Art exhibition celebrates GOH

The Grand Old House restaurant is celebrating its centennial with an art exhibition.

100 Years On features artwork which not only explores Cayman’s culture and history, but also the Grand Old House restaurant and its location in a former plantation home located on the waterfront in South Sound.

Artwork is showcased throughout the restaurant, even spilling into the restrooms.

Curated by the Morgan Gallery, the exhibition, which opened some three-weeks ago, features artwork by 14 local artists. Each was asked to produce a painting which depicted Grand Old House, and further pieces exploring Cayman through the ages.

Featured artists are Joanne and Jeremy Sibley, April Bending, Avril Ward, Bunny Holmes, John Broad, Randy Cholette, Nickola McCoy-Snell, Renate Seffer, C.E Whitney, Sue Widmer, Lorna Griggs, Gordon Solomon, Cristel Ibsen and Debbie Van Der Bol. New artists are expected to contribute to the show, throughout its one-year run.

‘The principle is to show the best artwork Cayman has to offer,’ Geraldine Morgan, owner of the Morgan Gallery explained.

‘We invited most of the realist artists that the gallery represents to participate, in particular the better known artists whose work is collected both locally and internationally.

‘Although the artists had quite a set theme to work with, they were given free leeway to use any media they wished.’

The result is a varied and exciting exhibition.

So far eight pieces have been sold. Part proceeds are to be donated to the Cayman Islands Crisis Centre and the Veterans and Seaman’s Mission on Cayman Brac.

Interpretations of the exhibition’s theme run the gamut. Nickola McCoy-Snell depicts Grand Old House as it perhaps looked prior to its use as a restaurant. Gordon Solomon’s delicate pencil sketch captures the building in its present day. Artist Christel Ibsen’s acrylic painting captures the view of the ironshore and the Caribbean Sea, as seen from the restaurant’s patio, while prolific local artist John Broad chose to paint colourful scenes from the restaurant at night.

Other works on show depict catboats, local architecture and Cayman’s flora.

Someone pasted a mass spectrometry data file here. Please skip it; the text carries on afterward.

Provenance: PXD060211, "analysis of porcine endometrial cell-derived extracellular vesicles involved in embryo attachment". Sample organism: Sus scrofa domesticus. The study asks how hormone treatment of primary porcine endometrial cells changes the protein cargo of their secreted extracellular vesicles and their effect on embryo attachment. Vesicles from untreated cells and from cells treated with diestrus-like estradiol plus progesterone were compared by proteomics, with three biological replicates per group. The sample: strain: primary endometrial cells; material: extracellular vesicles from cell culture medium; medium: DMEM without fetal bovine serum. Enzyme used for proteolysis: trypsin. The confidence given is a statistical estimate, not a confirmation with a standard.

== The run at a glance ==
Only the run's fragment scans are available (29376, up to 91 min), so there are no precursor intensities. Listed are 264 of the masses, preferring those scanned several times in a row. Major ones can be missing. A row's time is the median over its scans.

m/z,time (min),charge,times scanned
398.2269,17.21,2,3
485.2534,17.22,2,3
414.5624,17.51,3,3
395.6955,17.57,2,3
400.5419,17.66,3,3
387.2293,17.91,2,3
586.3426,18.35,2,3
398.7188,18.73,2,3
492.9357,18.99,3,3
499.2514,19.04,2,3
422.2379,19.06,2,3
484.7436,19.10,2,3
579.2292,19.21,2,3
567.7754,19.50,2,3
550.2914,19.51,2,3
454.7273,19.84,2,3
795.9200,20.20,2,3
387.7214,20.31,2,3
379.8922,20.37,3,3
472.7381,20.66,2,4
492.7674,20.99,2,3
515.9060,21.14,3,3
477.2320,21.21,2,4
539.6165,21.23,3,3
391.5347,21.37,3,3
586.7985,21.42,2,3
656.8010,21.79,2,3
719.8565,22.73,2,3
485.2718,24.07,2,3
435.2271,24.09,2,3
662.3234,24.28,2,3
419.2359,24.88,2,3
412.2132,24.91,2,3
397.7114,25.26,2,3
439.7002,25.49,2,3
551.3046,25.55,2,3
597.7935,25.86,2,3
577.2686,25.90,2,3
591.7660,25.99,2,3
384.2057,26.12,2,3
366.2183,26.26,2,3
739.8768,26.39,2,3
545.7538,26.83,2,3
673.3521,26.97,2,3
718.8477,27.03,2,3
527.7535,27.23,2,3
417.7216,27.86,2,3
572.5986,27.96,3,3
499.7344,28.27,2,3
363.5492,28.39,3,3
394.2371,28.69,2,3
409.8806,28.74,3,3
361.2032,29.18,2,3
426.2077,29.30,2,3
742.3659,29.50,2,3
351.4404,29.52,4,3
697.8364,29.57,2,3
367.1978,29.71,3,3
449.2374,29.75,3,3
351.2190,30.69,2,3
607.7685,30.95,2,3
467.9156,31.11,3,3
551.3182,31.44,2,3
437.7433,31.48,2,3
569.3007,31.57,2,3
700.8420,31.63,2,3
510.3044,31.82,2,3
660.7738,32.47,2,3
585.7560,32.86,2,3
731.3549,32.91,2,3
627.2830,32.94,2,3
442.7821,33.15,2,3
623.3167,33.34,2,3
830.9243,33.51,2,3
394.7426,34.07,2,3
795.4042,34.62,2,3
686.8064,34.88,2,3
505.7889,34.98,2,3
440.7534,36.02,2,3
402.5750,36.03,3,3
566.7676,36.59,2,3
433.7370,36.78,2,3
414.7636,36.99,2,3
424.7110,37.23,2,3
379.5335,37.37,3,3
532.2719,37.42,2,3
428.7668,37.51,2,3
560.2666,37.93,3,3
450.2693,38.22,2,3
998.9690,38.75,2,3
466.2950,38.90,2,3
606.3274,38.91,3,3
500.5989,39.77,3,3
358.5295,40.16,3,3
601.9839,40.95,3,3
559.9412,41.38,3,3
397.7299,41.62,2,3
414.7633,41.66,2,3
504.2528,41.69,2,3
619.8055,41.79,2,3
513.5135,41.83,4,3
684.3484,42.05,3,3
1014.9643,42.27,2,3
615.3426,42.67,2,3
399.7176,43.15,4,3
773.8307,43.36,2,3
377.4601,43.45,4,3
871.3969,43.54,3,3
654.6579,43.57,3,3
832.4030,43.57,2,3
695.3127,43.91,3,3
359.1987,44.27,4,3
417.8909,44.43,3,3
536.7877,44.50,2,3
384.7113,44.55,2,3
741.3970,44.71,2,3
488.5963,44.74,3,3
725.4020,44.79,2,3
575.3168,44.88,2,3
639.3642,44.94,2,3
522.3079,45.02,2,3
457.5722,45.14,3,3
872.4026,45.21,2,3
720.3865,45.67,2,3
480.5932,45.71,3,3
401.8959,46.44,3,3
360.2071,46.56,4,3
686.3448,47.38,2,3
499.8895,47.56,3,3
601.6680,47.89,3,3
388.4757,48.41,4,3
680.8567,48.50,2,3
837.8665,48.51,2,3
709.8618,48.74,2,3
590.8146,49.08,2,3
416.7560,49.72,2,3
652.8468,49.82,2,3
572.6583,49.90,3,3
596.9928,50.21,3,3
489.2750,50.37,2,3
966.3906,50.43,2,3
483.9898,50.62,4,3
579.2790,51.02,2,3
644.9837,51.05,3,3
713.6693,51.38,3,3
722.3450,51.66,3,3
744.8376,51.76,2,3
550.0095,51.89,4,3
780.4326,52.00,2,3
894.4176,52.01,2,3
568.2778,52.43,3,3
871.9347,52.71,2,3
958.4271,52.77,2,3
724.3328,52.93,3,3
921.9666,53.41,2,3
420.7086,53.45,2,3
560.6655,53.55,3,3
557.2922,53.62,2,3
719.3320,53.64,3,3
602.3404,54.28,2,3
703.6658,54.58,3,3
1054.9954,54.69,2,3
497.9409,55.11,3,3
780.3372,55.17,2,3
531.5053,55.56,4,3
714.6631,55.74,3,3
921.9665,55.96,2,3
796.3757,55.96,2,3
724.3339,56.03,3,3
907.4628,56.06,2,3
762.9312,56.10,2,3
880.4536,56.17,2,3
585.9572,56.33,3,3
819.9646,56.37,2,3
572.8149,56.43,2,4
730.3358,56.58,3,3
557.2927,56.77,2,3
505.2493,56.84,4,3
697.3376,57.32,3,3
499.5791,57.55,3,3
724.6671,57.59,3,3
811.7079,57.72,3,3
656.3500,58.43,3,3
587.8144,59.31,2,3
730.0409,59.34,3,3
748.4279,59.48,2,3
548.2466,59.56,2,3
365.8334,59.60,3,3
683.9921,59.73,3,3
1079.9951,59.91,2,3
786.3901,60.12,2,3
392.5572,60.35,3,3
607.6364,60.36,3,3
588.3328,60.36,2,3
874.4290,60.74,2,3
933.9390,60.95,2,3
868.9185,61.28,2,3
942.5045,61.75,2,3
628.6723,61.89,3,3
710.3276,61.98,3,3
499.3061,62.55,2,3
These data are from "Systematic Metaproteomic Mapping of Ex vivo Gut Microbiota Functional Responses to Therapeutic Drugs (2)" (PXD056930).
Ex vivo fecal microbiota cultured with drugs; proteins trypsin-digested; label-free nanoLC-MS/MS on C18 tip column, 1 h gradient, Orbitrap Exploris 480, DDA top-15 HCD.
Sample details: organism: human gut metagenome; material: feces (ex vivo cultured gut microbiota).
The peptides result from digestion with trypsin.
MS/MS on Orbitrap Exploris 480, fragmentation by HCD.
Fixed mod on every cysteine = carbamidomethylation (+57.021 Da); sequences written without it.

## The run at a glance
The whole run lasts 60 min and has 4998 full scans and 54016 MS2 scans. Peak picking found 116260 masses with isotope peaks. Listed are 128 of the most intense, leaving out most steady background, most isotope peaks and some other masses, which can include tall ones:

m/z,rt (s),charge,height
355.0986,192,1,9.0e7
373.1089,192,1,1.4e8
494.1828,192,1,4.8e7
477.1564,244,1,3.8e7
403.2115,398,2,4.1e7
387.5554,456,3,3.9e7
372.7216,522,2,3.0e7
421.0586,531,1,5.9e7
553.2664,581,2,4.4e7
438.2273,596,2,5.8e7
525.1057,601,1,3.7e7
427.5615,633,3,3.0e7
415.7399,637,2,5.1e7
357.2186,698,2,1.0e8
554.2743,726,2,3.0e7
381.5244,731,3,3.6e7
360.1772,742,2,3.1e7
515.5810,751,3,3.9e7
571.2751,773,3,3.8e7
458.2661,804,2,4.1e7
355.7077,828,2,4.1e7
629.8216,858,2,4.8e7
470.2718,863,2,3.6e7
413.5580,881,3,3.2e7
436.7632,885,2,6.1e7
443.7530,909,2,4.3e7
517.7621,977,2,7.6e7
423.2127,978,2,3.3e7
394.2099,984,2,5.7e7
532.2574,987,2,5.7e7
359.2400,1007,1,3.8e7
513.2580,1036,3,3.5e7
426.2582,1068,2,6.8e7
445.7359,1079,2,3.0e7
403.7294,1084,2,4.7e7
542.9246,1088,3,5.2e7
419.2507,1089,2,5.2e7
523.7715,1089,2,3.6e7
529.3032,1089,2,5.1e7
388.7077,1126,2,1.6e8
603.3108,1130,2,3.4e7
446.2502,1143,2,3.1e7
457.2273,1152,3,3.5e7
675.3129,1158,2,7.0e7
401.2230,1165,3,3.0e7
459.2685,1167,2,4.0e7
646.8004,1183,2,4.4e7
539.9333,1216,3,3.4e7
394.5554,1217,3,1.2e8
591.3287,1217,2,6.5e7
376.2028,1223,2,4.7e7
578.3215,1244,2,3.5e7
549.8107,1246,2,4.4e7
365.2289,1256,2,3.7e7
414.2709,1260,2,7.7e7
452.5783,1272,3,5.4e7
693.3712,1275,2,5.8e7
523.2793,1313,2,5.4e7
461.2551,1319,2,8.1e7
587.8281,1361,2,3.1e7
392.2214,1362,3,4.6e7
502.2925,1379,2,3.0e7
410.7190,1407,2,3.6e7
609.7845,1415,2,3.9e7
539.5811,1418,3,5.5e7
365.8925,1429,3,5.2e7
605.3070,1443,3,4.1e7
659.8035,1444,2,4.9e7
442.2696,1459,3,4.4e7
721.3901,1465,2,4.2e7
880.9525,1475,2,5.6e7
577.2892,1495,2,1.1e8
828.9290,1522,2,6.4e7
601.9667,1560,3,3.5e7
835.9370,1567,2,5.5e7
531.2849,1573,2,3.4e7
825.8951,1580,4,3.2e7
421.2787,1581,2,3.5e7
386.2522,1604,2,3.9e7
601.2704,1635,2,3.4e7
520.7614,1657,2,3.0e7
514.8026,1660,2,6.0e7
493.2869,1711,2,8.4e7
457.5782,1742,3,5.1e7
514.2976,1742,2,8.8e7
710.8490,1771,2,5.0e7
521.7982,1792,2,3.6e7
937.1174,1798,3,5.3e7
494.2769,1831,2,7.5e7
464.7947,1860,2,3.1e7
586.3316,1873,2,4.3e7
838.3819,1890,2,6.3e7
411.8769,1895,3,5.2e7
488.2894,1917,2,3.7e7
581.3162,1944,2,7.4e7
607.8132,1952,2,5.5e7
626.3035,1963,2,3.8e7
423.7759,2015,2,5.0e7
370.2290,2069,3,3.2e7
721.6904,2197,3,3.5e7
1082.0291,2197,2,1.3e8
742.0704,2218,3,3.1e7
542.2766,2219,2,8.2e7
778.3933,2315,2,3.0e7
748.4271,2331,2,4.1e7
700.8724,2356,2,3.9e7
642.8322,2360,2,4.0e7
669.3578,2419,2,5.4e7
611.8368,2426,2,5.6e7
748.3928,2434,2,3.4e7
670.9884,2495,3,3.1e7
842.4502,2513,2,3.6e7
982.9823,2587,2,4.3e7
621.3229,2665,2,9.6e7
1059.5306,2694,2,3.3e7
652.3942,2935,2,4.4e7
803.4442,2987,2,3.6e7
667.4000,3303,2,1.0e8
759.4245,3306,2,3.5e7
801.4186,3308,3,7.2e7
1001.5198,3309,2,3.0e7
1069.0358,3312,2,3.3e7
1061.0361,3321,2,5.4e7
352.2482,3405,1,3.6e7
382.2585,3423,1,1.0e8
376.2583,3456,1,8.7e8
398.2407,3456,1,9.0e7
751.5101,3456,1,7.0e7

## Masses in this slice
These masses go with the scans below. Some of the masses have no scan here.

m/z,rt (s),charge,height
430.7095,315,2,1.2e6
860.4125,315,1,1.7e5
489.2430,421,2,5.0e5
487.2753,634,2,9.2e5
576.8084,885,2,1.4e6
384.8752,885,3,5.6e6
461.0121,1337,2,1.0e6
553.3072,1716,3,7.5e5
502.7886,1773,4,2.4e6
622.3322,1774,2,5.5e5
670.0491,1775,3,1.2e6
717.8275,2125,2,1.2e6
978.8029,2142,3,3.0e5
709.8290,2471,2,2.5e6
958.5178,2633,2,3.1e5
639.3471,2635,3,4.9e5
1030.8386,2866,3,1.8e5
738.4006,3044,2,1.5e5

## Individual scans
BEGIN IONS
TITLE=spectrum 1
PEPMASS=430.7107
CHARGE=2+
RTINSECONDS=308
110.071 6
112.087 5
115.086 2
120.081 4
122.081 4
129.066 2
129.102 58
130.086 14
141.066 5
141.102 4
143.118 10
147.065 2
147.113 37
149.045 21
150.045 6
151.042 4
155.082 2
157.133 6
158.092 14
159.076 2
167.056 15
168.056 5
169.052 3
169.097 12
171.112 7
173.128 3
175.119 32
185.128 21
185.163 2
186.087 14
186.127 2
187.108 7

‘We are delighted with the end result,’ Ms Morgan said. ‘It is an excellent collection of work, and the variety of techniques, styles and the various aspects and interpretations of Grand Old House is extraordinary.’

The restaurant frequently hosts art exhibitions throughout the year, including both solo and group shows. An exhibition which explored specifically Grand Old House seemed fitting for its centennial year.

‘For this particular exhibition we chose to work with the Morgan Gallery as we wanted to ensure a very high standard of work,’ restaurant Manager Martin Richter explained.

‘So far we have had a fantastic response and we are delighted with the show. In particular there are a couple of pieces that are of an exceptionally high standard,’ he added.

Continuing with the centennial celebrations, Grand Old House is in the midst of organising a celebratory event, to be held later this year.

All artwork is for sale.


Grand Old House restaurant is located in an historic mansion which has been meticulously maintained, and represents one of the finest examples of colonial plantation architecture remaining in the region.

Constructed by William Henry Law, the home was built to last. The foundation consists of 136 supports of locally-grown ironwood, with the posts fixed directly into the ironshore.

The land around Grand Old House was cultivated as a coconut plantation. In later years, Grand Old House was used as a Sunday school, a hospital for soldiers wounded in World War II, and a shelter for island residents during storms and hurricanes.

In 1969, the house was turned into a restaurant.


The Morgan Gallery, located in Galleria Plaza, is set to host an art exhibition featuring artwork by seven of the Native Sons. Artists are Randy Chollette, Gordon Solomon, Nickola McCoy-Snell, Nasaria Suckoo-Chollette, Wray Banker, Al Ebanks and Chris Christian. The two-week show opens Tuesday, 19 February.